Chile now ranks 27th worldwide with a life expectancy of 78.3 years, according to a U.N. report on average ages in 177 countries. The figure represents a four-year increase since 2000. Chile has also moved past the United States, which fell to number 29 with an average life expectancy of 77.9.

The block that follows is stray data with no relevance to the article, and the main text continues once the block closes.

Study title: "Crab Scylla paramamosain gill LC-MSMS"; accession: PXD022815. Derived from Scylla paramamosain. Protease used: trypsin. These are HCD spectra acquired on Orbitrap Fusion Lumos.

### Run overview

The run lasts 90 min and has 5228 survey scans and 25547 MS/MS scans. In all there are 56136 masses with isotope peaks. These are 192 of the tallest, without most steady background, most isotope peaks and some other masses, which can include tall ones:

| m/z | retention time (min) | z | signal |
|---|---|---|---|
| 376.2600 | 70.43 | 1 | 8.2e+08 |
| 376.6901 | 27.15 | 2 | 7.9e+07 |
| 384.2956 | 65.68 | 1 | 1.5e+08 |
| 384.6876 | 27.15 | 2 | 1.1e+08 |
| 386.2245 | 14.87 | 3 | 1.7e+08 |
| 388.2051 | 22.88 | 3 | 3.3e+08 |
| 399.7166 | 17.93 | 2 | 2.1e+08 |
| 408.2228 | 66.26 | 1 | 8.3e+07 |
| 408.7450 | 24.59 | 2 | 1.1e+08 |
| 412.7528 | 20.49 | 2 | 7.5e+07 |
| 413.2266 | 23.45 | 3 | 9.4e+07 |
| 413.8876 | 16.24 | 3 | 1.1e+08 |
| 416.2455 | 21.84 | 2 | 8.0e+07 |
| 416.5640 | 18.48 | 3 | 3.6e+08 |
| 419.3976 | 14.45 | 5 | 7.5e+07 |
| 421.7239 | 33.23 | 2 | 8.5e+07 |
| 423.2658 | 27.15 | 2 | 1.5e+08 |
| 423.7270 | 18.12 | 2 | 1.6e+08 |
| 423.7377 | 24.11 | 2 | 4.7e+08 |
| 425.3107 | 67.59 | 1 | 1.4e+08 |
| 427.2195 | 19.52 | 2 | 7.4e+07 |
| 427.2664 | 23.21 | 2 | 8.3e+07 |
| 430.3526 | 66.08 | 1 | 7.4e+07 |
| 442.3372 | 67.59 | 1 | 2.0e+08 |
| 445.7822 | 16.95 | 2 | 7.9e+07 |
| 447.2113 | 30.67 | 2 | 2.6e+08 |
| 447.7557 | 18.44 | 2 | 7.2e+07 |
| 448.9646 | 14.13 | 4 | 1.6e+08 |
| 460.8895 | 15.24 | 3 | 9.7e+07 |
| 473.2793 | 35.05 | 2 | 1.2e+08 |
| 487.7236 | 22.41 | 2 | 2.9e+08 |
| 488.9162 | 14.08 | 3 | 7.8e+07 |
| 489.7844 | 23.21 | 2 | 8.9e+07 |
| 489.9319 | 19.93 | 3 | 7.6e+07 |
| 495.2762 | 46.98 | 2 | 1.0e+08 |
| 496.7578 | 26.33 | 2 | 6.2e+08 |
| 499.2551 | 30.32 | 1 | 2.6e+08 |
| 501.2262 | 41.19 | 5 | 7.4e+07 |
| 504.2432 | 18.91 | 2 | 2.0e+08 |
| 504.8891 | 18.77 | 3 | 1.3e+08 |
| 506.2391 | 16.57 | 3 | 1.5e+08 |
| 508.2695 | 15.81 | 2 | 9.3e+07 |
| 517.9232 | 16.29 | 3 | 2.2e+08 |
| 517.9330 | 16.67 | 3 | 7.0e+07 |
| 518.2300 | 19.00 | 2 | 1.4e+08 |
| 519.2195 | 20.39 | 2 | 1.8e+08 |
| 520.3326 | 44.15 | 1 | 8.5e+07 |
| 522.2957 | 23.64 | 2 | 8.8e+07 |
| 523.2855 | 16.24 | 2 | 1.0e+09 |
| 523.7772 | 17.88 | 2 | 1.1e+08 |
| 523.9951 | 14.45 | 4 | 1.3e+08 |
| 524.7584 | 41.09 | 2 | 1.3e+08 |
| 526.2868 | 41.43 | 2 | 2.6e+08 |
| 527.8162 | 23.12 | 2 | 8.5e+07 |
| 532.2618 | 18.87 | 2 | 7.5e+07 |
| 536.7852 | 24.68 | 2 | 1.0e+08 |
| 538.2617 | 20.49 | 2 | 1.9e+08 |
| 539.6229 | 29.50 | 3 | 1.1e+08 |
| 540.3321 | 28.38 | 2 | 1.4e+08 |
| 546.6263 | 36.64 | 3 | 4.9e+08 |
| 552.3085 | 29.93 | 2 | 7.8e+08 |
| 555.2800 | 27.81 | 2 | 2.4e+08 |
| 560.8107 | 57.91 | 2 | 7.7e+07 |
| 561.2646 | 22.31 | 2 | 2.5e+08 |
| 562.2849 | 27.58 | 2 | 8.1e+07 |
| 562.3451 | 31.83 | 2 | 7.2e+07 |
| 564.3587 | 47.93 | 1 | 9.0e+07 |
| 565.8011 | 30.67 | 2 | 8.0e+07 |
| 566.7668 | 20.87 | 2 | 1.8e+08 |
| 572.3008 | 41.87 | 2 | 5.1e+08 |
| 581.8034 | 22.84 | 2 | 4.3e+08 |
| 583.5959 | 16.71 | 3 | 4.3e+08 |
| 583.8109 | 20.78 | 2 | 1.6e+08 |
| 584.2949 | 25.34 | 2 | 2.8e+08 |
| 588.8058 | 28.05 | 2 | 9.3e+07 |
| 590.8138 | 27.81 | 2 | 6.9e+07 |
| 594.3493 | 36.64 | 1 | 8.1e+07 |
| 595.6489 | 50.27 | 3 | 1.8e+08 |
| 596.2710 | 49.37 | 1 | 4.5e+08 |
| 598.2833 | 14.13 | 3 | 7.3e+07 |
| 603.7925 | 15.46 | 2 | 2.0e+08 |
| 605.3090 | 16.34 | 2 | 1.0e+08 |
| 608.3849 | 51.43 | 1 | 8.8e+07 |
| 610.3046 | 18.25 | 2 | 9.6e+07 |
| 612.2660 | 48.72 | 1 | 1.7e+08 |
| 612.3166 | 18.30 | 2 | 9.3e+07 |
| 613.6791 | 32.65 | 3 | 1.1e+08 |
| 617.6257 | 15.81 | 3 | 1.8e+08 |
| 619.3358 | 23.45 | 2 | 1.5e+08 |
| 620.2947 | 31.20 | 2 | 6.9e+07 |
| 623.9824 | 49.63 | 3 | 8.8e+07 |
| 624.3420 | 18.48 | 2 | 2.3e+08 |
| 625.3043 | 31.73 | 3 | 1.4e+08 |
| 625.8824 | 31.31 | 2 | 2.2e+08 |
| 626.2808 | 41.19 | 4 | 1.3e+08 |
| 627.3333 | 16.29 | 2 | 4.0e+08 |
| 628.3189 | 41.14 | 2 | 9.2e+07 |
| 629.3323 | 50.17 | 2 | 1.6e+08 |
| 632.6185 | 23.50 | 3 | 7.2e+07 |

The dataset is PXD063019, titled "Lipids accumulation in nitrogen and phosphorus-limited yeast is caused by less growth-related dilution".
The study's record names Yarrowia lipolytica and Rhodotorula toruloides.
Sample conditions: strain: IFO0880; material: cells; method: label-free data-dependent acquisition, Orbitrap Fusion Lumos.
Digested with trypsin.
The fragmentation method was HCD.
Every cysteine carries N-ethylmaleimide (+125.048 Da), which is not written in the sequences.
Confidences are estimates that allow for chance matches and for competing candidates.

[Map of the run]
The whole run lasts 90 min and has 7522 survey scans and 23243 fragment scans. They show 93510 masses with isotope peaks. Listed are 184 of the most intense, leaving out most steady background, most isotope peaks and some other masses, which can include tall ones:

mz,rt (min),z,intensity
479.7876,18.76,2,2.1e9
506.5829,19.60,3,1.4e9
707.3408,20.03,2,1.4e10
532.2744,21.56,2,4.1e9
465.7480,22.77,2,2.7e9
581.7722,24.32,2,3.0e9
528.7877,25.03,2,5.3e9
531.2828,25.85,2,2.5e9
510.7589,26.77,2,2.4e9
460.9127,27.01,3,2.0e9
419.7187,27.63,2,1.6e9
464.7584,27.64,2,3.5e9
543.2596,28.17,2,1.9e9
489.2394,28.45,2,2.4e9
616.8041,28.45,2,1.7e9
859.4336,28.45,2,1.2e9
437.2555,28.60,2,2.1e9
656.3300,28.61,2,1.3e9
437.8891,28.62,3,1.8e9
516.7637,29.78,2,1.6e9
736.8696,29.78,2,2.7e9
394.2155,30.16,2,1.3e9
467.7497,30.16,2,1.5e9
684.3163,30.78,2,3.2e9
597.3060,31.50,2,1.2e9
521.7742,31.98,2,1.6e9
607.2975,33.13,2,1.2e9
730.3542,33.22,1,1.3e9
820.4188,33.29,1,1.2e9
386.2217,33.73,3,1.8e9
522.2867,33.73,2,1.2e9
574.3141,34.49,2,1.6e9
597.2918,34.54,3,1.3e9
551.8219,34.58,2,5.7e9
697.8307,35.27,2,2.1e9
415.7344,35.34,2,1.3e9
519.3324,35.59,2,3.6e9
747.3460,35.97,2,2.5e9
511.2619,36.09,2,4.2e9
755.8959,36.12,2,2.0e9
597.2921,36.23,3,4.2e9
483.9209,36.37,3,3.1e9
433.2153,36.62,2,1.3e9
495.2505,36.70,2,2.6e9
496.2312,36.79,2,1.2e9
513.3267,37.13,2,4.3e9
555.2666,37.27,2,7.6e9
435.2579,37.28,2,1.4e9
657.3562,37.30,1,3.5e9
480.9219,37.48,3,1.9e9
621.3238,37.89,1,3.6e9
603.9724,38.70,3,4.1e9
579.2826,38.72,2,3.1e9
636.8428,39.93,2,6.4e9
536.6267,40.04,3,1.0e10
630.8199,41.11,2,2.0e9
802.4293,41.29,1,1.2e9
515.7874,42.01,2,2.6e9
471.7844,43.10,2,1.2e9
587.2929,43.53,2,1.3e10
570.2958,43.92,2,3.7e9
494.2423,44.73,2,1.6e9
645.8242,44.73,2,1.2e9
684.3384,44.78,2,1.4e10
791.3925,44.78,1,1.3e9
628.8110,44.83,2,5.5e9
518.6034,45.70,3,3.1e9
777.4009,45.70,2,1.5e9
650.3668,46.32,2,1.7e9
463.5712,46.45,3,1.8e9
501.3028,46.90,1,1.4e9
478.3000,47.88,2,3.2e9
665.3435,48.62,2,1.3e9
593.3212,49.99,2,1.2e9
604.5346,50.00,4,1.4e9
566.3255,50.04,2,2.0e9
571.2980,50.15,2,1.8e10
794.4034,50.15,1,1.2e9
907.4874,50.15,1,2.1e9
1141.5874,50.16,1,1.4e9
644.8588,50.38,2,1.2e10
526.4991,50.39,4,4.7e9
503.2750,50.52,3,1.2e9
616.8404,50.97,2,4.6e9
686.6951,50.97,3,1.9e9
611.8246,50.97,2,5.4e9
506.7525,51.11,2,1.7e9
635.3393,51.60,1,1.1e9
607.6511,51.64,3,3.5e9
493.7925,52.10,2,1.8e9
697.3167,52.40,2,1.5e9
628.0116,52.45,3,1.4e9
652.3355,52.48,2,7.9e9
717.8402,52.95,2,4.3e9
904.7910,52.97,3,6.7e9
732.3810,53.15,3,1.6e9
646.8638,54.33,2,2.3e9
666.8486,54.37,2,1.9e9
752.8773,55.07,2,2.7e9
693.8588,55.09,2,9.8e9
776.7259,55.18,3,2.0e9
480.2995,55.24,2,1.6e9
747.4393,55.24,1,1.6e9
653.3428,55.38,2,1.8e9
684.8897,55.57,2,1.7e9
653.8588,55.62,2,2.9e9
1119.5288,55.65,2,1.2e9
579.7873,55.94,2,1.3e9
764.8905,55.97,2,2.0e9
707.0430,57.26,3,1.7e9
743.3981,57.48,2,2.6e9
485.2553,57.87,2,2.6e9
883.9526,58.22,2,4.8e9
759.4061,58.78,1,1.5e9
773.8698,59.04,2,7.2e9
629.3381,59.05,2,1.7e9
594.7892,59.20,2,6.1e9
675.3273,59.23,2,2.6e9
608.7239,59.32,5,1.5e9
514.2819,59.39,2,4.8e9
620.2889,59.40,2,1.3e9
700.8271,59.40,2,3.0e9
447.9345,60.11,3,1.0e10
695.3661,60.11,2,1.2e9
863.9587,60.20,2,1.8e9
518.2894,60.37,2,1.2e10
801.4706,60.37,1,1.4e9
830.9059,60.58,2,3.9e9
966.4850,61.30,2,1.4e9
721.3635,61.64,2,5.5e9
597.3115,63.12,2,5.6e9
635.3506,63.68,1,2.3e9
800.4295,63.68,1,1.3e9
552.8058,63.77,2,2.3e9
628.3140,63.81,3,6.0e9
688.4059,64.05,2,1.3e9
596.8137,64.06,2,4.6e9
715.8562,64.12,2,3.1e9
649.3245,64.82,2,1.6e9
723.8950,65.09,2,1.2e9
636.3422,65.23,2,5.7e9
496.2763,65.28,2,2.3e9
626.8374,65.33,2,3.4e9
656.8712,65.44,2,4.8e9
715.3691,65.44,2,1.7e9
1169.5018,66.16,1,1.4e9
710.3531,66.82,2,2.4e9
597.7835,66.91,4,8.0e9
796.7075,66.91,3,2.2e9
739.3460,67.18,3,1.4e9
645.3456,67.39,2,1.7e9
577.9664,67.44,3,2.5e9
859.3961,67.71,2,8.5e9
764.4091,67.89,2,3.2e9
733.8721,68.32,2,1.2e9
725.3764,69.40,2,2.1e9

Japan has the highest life expectancy with an average age of 82.3, while Zambia's figure is less than half that, only 40 years. For countries with a high human development index the average is 76.2. The Latin American average is 72.8. Chile is ranked second for Latin American nations, behind Costa Rica's 78.5. Carlos Garcia, a geriatrician at the Clinica Las Condes, said Chile's increased life expectancy is due to a combination of factors: a decrease in infant mortality, a declining birthrate and enhanced access to better medical services. Still, living longer does not necessarily translate into a better quality of life, said Garcia. Presently 80% of illnesses that affect the population correspond to cardiovascular problems, diabetes, hypertension and cancers. These are illnesses that develop over a long period of time, are debilitating and are very costly to treat. The principal causes of these diseases are poor eating habits, obesity and a lack of exercise. In Japan, for example, the typical male consumes roughly 2,300 calories per day. Proteins represent 12% of that figure, fats 25% and carbohydrates 63%. Also, the Japanese perform plenty of physical activity, which is often included in their workplaces. In the United States, by contrast, men consume on average 2,700 calories per day, according to a 2004 report by the Centers for Disease Control. "It is important for people to eat well-balanced meals, whatever their diet: Japanese, Mediterranean or vegetarian" said Garcia. "Physical activity is also important. An adult needs to exercise 20 minutes a day, at least three times a week. The Santiago Times